Land Rover Range Rover Evoque 4x4 performance
The cheapest and most efficient Evoque comes with a 148bhp 2.0-litre diesel engine. Badged eD4, it is available only with front-wheel drive and a six-speed manual gearbox.
The performance of this model leaves a little to be desired, so we’d opt for the 178bhp TD4 engine with four-wheel drive. You can have this with a six-speed manual gearbox or, for a bit extra, the more appropriate nine-speed automatic. Straight-line performance still isn’t sparkling compared with, say, an Audi Q3, but there’s enough urgency from low revs to keep pace with fast-moving traffic.
If you fancy more performance and are happy to take the extra running costs, there’s the 237bhp 2.0 SD4 240 that’ll get you from 0-60mph in just 6.9sec. This adds an extra wedge of straight-line performance as well as more flexibility due to its stronger mid-range welly.
We’d definitely take the SD4 diesel over the 237bhp 2.0-litre turbo petrol, badged Si4 240. Why? Well, the latter merely matches the diesel’s pace at the expense of a big hit to CO2 emissions and fuel economy. And if running costs really aren’t a concern to you, you might as well plump for the 286bhp 2.0 Si4 290. This delivers the fastest acceleration in the Evoque range (0-60mph in 6.0sec) and feels every bit as quick in reality.
While we recommend the nine-speed automatic gearbox over the manual versions (on those engines where it’s not standard), it isn’t perfect. It can be hesitant initially off the line and when you kick down to go for an overtake.
Land Rover Range Rover Evoque 4x4 ride
The Range Rover Evoque doesn’t ride as well as the best small SUVs, including the Q3 and X1. There’s a noticeable dip and wobble from the body as it soaks up bumps and those small ripples typical of torn-up British town roads can cause it to fidget and shudder.
True, you can add adaptive dampers on top-end models, but these do more to reduce body lean in faster cornering than they do to improve ride comfort. Higher-spec Evoques also come with bigger alloy wheels, which emphasise the choppy-feeling ride around town.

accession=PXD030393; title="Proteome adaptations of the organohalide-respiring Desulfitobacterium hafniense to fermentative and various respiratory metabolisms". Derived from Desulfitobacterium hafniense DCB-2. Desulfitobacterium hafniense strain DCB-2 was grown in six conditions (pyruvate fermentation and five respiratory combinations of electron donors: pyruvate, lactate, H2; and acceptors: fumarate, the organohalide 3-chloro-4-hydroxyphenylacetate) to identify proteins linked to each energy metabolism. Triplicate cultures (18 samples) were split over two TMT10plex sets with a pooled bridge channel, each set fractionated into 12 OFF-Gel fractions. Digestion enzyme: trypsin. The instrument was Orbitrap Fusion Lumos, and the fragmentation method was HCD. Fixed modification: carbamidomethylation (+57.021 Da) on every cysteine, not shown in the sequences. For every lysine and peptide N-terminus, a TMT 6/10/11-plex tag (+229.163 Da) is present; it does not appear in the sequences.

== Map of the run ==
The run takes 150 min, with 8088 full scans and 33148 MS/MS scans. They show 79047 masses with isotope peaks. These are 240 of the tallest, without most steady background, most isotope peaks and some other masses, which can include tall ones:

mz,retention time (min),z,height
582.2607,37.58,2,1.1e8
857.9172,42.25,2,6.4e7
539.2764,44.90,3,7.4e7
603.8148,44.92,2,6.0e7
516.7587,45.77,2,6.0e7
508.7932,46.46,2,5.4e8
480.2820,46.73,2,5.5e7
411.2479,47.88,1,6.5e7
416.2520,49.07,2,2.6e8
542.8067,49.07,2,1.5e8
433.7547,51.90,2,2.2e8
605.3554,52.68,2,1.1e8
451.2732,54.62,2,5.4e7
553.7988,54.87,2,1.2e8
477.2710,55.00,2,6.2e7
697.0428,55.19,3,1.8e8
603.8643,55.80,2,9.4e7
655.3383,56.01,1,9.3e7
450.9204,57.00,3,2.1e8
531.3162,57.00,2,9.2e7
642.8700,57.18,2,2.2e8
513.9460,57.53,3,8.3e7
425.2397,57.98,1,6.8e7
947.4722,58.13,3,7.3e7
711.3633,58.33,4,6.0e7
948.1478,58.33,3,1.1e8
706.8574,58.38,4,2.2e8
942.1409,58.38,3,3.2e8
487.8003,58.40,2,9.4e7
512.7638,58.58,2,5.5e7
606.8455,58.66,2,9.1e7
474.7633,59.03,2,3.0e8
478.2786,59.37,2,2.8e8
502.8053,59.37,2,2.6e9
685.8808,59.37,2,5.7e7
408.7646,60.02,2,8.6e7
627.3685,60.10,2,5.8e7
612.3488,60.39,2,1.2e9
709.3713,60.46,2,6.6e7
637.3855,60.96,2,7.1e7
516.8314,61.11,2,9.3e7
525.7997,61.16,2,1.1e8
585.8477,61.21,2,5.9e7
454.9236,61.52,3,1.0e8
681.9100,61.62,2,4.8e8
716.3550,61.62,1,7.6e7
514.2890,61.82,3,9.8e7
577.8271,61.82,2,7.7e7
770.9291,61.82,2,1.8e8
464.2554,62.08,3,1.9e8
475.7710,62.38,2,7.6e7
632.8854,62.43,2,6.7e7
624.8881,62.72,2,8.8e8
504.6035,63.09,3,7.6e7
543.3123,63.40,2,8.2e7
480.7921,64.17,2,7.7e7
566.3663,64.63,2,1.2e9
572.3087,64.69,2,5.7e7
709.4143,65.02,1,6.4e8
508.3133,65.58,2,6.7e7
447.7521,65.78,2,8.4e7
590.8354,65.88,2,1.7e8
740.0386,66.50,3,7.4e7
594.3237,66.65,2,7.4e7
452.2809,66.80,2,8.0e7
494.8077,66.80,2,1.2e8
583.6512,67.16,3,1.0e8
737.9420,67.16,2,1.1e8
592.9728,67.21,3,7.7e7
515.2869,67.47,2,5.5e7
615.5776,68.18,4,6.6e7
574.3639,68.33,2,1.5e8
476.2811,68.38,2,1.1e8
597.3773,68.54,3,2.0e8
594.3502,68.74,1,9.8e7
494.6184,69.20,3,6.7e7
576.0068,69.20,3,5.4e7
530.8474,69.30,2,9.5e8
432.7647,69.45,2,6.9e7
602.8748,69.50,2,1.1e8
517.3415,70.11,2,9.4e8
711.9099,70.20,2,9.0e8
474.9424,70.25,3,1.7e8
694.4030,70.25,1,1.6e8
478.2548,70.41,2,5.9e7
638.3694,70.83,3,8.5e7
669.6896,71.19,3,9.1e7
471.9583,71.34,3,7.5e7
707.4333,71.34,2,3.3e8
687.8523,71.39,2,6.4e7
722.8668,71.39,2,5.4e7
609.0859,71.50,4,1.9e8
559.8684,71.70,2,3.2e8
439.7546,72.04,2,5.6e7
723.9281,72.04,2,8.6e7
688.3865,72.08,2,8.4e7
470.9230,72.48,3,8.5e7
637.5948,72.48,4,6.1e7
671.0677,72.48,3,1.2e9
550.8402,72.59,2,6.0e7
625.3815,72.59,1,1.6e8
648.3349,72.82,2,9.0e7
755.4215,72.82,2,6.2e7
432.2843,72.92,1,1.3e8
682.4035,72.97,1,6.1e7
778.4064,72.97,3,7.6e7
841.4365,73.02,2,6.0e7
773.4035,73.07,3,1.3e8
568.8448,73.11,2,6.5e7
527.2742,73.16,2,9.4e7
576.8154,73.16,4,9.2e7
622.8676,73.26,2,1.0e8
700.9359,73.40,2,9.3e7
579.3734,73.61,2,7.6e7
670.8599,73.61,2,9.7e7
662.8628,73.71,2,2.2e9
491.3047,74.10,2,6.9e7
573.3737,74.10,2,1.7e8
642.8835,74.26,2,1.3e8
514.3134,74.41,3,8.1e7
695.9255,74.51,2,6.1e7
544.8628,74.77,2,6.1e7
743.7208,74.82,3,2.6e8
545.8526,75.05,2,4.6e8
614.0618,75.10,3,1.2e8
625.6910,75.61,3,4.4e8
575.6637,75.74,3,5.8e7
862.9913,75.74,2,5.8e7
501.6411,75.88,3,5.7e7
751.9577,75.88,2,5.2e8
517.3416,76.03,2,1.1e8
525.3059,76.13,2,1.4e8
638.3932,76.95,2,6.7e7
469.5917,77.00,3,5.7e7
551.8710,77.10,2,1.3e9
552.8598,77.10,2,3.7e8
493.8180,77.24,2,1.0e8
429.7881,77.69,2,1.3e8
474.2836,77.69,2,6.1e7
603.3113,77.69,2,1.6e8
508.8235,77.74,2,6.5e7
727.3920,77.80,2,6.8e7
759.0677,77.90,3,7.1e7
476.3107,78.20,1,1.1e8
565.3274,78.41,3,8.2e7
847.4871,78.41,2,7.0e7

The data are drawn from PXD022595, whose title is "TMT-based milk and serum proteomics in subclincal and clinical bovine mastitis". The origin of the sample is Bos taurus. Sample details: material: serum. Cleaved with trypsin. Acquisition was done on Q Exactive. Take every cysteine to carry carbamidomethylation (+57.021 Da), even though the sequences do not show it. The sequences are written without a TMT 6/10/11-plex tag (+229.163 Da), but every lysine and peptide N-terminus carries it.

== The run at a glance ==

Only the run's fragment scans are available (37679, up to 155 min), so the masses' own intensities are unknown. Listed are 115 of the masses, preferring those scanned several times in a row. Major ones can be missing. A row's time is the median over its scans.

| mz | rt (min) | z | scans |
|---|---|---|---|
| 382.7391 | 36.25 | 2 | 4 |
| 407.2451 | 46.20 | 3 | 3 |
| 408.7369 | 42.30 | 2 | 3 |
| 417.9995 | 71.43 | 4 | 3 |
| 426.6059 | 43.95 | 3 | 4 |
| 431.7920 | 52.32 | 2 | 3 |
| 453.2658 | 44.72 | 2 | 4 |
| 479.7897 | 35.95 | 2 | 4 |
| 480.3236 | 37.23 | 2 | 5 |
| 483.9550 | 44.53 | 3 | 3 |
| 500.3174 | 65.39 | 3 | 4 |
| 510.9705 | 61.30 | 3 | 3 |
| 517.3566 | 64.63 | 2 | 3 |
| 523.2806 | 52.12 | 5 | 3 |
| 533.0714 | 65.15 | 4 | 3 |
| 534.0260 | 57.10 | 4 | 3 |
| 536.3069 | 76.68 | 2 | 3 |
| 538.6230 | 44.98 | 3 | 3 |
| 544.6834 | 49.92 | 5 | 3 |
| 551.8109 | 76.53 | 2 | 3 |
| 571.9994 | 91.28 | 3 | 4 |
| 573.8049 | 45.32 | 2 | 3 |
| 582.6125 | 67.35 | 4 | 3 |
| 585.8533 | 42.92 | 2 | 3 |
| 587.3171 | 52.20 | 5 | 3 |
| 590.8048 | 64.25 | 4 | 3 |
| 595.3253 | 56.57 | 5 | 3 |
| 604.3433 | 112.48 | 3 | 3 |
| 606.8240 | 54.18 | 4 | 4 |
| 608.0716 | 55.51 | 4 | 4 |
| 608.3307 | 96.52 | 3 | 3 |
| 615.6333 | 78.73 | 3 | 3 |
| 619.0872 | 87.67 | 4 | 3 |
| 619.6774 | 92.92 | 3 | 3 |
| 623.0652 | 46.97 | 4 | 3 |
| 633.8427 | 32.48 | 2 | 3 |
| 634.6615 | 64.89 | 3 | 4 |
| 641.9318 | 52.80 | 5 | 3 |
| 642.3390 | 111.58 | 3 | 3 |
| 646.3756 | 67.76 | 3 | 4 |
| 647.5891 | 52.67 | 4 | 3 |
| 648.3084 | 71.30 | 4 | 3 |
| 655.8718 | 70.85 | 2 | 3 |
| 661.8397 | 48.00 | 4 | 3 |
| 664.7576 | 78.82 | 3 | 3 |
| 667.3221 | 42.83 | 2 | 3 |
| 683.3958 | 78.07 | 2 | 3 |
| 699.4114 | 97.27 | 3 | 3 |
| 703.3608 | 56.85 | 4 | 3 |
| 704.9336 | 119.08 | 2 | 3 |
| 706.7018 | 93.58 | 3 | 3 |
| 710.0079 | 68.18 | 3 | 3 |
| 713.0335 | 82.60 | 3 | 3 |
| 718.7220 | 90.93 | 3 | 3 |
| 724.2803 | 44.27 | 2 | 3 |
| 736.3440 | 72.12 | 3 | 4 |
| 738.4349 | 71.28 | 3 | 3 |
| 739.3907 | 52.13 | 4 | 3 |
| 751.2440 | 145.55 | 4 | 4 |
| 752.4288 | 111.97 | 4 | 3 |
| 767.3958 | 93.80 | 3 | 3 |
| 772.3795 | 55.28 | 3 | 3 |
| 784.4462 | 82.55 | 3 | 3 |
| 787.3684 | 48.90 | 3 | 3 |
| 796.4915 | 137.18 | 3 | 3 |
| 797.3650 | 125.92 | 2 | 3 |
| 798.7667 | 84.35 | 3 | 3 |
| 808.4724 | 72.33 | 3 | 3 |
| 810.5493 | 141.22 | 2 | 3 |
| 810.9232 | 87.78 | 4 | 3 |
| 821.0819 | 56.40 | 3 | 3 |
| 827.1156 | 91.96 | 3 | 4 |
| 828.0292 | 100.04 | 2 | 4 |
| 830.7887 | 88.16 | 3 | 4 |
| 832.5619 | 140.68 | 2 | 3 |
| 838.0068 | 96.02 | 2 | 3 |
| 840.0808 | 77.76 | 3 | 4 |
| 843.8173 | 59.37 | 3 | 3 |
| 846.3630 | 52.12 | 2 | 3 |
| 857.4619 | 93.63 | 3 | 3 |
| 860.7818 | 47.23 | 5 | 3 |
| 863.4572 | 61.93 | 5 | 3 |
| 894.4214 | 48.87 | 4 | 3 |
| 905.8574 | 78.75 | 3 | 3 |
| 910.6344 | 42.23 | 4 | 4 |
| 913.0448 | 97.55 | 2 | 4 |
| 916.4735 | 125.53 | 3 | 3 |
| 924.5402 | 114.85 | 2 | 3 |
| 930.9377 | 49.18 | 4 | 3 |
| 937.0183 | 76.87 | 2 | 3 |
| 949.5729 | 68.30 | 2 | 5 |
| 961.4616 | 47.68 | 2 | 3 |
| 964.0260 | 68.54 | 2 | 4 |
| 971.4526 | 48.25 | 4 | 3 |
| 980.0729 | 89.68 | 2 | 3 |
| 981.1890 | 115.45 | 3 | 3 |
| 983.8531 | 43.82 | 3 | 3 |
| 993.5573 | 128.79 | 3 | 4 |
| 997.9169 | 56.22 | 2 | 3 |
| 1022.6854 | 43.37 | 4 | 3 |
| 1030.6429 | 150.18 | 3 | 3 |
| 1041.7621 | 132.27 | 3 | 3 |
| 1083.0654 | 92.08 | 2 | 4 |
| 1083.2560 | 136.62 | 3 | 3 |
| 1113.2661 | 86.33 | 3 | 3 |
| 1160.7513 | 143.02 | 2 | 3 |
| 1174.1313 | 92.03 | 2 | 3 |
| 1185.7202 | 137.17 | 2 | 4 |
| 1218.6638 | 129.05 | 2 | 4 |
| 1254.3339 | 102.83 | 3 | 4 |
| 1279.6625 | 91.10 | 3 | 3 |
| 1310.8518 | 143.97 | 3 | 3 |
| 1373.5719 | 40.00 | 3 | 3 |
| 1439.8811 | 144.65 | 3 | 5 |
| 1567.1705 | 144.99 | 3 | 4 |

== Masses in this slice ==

Land Rover Range Rover Evoque 4x4 handling
The Evoque’s steering is surprisingly quick to respond by SUV standards. This is great when you’re threading through urban backstreets, but it also makes the car feel nervous at higher speeds. And while the Evoque doesn’t sway about through corners like an old-school 4x4, neither does it change direction as sharply as rivals such as the Q3 and X1.
The cheapest model gets front-wheel drive, while the four-wheel-drive versions either have drive permanently sent to all wheels or there’s an optional (standard on SD4 and both Si4 engines) Active Driveline system, which allows the Evoque to run on front-wheel drive alone when it can for better efficiency, before activating four-wheel drive if it senses the need.
Either way, the Evoque does live up to Land Rover’s off-road credentials. All four-wheel-drive models come with a system that allows you to set the car’s system to best suit specific terrains, a 500mm wading depth is best in class and 215mm ground clearance is better than most rivals – so you can be sure that a wet grassy field or some mud-wallowing is well within its capabilities.
Land Rover Range Rover Evoque 4x4 refinement
Diesel Evoques are a touch clattery under acceleration, but quieten down to an easily ignored thrum at a steady cruise. There’s some vibration through the controls under acceleration, but nothing too bothersome.
At motorway speeds, wind noise over the door mirrors is only mild, but road noise, especially on bigger-wheeled versions, is an annoying drone.
The manual gearbox has a fairly precise shift and a light clutch, so it’s no chore to use even in traffic. The nine-speed automatic is more relaxed and blurs its shifts well, but takes time to react when you ask for a sudden burst of speed.